Switch to Decaf. Switch Now.

I am going to sound like a broken record soon, but there are sometimes when I simply can’t stop myself .

I thought my  Chicago Tribune piece about maniacal cable news would make me feel better, calm me down a little, but it didn’t work.

Now it’s  the shouters who often speak for me  — my  “loudmouths,” if you will  — who are about to push me off the deep end.

Is there any chance,   any chance at all,  that hot air machines like Ed Schultz, Chrtis Matthews or Keith Olberman have any idea how deranged even their  most persusave and courageous views can sound when they are shouted in a hyperventilating, salivating frenzy. 

I wish I could think of a more nuanced way to put it,  guys, but you have to switch  to decaf.  Your  indignation, however justified, will emerge in the clarity and elegance of your argument  and not with the accelerartion of your heart rate. 

You look ridiculous. Bulging neck veins don’t make you more authoritative, they bring on heart attacks.

Here’s how sick of the nuttiness I am, how much I want the “debate by dynamite” to stop. I am going to quote from Richard Nixon’s first innaugural address.  That’s right. Richard Nixon. Paragon of quiet, honest, reasoned argument.

I won’t suggest that Nixon followed his own advice,  nor that he even wrote the following passage. But he did say it,  and it keeps coming to mind as I watch the shoutocracy of cable  news act as if they are mainlining Red Bull.

“To lower our voices would be a simple thing …..  We cannot learn from one another until we stop shouting at one another–until we speak quietly enough so that our words can be heard as well as our voices.”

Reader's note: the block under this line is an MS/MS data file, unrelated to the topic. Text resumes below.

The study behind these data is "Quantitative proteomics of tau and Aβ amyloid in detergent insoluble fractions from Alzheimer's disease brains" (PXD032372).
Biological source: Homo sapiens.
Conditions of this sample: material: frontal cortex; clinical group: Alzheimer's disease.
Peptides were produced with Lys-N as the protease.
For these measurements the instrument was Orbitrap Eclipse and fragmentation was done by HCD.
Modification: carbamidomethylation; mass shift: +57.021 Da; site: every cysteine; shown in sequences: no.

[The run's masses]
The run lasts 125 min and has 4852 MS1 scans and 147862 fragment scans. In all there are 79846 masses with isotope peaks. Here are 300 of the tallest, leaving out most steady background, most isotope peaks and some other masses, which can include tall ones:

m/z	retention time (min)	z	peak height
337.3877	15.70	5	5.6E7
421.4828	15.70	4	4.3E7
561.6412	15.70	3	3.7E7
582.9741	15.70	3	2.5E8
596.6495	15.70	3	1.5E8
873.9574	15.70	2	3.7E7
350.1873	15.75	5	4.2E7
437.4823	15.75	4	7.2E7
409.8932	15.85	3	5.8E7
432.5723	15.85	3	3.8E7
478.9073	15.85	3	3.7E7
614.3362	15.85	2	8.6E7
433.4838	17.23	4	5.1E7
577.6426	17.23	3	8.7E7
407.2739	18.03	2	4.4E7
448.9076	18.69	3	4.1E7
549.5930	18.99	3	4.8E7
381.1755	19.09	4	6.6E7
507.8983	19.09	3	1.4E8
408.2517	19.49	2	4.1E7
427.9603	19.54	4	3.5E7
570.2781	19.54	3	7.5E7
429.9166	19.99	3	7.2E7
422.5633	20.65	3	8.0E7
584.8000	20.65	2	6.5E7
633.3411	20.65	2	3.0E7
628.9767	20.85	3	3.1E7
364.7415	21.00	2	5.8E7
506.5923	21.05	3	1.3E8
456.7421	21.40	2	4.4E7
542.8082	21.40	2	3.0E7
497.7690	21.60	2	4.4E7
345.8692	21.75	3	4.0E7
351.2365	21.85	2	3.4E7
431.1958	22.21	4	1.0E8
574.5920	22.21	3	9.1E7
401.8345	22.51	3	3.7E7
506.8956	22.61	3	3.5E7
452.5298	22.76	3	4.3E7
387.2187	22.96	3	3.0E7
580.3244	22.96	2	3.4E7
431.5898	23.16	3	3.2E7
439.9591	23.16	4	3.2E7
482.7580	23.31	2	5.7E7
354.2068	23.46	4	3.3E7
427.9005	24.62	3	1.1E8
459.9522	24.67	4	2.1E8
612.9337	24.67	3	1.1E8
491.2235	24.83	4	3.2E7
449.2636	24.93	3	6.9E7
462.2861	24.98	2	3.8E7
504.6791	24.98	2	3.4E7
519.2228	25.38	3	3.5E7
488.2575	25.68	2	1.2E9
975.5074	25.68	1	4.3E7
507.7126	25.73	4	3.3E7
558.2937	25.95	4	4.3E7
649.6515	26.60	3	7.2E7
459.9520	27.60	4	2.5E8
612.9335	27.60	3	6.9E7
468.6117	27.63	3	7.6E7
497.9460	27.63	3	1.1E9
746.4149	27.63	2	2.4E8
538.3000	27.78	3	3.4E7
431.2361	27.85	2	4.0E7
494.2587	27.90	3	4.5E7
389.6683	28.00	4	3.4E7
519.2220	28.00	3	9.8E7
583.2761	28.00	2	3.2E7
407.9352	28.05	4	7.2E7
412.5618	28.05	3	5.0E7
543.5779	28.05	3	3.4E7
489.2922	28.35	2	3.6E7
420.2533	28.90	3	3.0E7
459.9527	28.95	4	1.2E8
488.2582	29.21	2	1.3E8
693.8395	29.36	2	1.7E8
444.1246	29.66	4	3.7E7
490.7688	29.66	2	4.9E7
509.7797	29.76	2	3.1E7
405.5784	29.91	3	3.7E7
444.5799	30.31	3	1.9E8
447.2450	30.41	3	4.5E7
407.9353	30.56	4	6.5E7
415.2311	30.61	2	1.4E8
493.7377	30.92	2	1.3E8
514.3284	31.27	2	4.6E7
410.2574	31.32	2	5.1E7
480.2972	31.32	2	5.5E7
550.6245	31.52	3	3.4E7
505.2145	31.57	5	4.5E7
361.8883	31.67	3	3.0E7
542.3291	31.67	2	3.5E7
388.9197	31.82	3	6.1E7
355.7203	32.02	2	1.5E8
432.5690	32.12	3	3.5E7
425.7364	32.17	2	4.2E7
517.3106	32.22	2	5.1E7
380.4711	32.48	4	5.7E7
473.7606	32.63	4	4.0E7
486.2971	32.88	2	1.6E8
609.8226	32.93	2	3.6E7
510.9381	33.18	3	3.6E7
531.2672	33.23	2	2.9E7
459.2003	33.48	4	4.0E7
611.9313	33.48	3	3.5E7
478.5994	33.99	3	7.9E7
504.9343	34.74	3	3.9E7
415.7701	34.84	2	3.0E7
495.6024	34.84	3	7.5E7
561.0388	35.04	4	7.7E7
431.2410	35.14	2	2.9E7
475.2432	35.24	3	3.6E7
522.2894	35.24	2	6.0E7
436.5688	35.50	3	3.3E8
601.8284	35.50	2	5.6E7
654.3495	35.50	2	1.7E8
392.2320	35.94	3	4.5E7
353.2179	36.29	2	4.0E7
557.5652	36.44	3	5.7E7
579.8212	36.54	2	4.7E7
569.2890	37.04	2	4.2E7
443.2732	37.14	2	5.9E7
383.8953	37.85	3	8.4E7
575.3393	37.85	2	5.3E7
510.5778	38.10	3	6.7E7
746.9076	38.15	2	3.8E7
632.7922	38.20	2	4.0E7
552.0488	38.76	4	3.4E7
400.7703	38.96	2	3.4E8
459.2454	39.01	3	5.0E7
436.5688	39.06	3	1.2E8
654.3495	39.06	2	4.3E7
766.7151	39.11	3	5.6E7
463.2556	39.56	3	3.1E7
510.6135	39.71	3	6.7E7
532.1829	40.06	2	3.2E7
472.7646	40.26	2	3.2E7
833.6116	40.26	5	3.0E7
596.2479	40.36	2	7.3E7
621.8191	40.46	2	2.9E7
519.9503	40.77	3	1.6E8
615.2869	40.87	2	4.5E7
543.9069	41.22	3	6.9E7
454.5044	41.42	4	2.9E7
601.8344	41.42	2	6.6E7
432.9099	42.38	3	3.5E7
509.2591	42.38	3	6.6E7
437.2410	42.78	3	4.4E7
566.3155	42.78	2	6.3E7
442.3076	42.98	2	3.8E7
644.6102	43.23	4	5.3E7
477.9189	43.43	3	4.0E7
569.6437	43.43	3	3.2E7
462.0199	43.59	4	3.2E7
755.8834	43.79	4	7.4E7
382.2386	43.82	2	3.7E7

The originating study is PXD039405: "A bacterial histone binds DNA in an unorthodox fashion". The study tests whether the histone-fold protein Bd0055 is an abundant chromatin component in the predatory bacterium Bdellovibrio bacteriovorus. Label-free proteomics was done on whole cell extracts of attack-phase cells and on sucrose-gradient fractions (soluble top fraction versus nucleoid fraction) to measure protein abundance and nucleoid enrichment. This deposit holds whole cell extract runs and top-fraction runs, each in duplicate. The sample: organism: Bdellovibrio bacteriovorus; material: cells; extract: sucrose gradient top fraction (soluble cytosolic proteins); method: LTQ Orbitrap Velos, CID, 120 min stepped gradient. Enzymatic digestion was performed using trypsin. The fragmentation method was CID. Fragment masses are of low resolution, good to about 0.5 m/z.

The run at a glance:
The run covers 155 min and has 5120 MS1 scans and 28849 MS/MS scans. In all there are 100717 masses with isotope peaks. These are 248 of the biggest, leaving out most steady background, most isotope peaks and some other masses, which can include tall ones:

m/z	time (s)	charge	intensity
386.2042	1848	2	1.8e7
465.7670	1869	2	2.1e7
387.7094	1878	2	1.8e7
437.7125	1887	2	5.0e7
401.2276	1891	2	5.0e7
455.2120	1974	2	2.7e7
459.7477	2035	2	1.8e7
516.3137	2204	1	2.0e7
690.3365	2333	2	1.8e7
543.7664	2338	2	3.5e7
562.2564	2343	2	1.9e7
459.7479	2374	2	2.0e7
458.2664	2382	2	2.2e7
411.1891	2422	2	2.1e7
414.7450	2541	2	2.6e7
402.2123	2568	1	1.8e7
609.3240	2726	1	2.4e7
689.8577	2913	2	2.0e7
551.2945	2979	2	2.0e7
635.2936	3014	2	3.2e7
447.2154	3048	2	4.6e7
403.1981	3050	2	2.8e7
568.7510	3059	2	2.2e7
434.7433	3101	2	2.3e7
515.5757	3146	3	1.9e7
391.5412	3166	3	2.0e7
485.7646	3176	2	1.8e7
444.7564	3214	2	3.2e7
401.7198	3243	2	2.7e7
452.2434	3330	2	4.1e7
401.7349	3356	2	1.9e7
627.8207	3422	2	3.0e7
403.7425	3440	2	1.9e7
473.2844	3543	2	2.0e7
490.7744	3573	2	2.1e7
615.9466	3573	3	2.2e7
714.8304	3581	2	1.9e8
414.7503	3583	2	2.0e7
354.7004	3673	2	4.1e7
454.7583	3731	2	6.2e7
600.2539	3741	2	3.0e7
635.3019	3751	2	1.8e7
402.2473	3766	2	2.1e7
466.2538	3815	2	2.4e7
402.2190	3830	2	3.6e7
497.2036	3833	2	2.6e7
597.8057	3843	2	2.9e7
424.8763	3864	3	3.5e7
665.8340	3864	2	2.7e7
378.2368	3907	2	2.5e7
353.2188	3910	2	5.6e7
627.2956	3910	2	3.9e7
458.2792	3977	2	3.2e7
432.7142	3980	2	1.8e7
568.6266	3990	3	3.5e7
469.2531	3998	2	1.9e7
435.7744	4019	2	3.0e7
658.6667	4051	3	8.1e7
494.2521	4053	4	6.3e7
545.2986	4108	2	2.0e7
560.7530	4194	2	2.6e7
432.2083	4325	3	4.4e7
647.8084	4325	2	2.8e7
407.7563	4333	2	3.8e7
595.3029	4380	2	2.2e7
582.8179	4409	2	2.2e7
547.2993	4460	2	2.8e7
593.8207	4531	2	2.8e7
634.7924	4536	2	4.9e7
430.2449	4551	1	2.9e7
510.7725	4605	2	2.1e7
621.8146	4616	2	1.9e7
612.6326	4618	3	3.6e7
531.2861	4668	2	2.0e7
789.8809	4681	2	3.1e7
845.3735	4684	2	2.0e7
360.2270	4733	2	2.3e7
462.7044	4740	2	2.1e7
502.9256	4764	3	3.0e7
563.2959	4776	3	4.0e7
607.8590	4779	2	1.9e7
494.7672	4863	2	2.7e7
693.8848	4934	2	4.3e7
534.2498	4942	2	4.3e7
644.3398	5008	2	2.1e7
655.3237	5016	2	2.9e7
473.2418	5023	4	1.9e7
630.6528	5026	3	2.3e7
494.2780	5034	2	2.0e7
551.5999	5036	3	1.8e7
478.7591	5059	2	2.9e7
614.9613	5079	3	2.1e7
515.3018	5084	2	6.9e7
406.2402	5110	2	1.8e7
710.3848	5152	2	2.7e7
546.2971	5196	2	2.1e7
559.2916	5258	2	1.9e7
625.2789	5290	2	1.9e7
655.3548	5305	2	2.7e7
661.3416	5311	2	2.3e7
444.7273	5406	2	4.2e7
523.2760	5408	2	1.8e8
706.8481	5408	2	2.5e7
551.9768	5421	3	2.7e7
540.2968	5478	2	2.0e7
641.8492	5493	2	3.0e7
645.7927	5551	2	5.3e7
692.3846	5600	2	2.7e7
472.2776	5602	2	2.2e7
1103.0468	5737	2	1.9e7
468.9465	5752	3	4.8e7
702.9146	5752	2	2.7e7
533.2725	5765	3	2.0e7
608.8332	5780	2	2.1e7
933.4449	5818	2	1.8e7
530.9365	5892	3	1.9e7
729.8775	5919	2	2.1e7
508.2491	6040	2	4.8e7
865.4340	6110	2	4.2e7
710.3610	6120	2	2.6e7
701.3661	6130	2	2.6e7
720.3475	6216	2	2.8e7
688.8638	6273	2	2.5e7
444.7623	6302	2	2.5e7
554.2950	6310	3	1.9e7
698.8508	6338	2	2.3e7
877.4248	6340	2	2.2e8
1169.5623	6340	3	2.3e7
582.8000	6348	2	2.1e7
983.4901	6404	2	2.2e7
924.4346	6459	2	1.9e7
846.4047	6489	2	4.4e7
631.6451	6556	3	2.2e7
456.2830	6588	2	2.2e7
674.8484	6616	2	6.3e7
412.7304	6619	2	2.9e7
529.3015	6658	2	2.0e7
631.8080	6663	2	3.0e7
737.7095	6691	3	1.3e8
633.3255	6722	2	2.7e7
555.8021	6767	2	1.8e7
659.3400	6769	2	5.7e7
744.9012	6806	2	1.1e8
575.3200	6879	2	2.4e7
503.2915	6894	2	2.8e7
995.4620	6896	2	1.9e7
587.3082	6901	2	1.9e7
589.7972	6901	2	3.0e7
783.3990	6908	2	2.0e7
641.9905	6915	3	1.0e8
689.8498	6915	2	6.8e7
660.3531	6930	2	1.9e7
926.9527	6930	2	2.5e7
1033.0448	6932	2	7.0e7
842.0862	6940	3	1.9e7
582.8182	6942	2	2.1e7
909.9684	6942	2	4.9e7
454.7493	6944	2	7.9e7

Richard Nixon,  January 20, 1969 

Why Not Feed the 24 Hour News Beast Something Truly Repulsive? The Case of Liz Trotta


With all the disgust I feel for much of the detritus that the 24 hour cable news channels use to fill their bottomless news hole, I won’t deny that I am simultaneously a fan. 


Hypocrisy? Maybe.  


CNN and MSNBC are simply indispensable for live coverage of breaking news. Further, they each are staffed with journalists capable of on the spot analysis and perceptive commentary that can be superb. I think of CNN’s William Schneider, former CNN Baghdad correspondent and bureau chief Jane Arraf and medical correspondent Sanjay Gupta.  And what about people at MSNBC like Robert Bazell, perhaps the best science and medical reporter of the last several decades, Keith Olbermann, political director Chuck Todd, and Tim Russert?


I should say that I don’t omit Fox News out of any knee-jerk revulsion.  I am glad the audience who feels their views represented by Fox has that highly partisan option. I only wish that they would at least be honest about their ideological slant, rather than continuing to make the embarrassing (and amusing) claim of fairness and balance.


Fox simply has very little, if anything,  to say to me.


But all three of the cable news networks are faced with an insatiable news beast demanding to be fed.  And it seems that, in the age of screaming and incivility, nothing fills a slow news day better than two or three minimally informed pseudo-experts trying ever-so-hard to out-shout each other. 


No surprise there.


There is an unintended, entertaining  benefit to all this: When your definition of news makes room for yelling by provocateurs rather than reporting by reporters, you occasionally are treated to an idiocy that transcends any definition of idiocy you ever imagined.


So here we go. Check out these comments on Fox News by Liz Trotta, her attempt to bring some “analysis” to the controversy over Hillary Clinton’s remarks about the RFK assassination.


And ask yourself: How does any news organization keep someone like Liz Trotta on the air? Where is her apology? Who will take the responsibility for deciding that suggesting the assassination of a presidential candidate should be a career-ender, something that should preclude her from ever doing news or commentary again?


This isn’t about her right to express herself.  She can be as astoundingly stupid as she wants. And she can do it on the air. The question is whether Fox will decide that the “decency-line” has been crossed.


Watch closely. Her comments come quickly at the end of this short excerpt. And they are repulsive.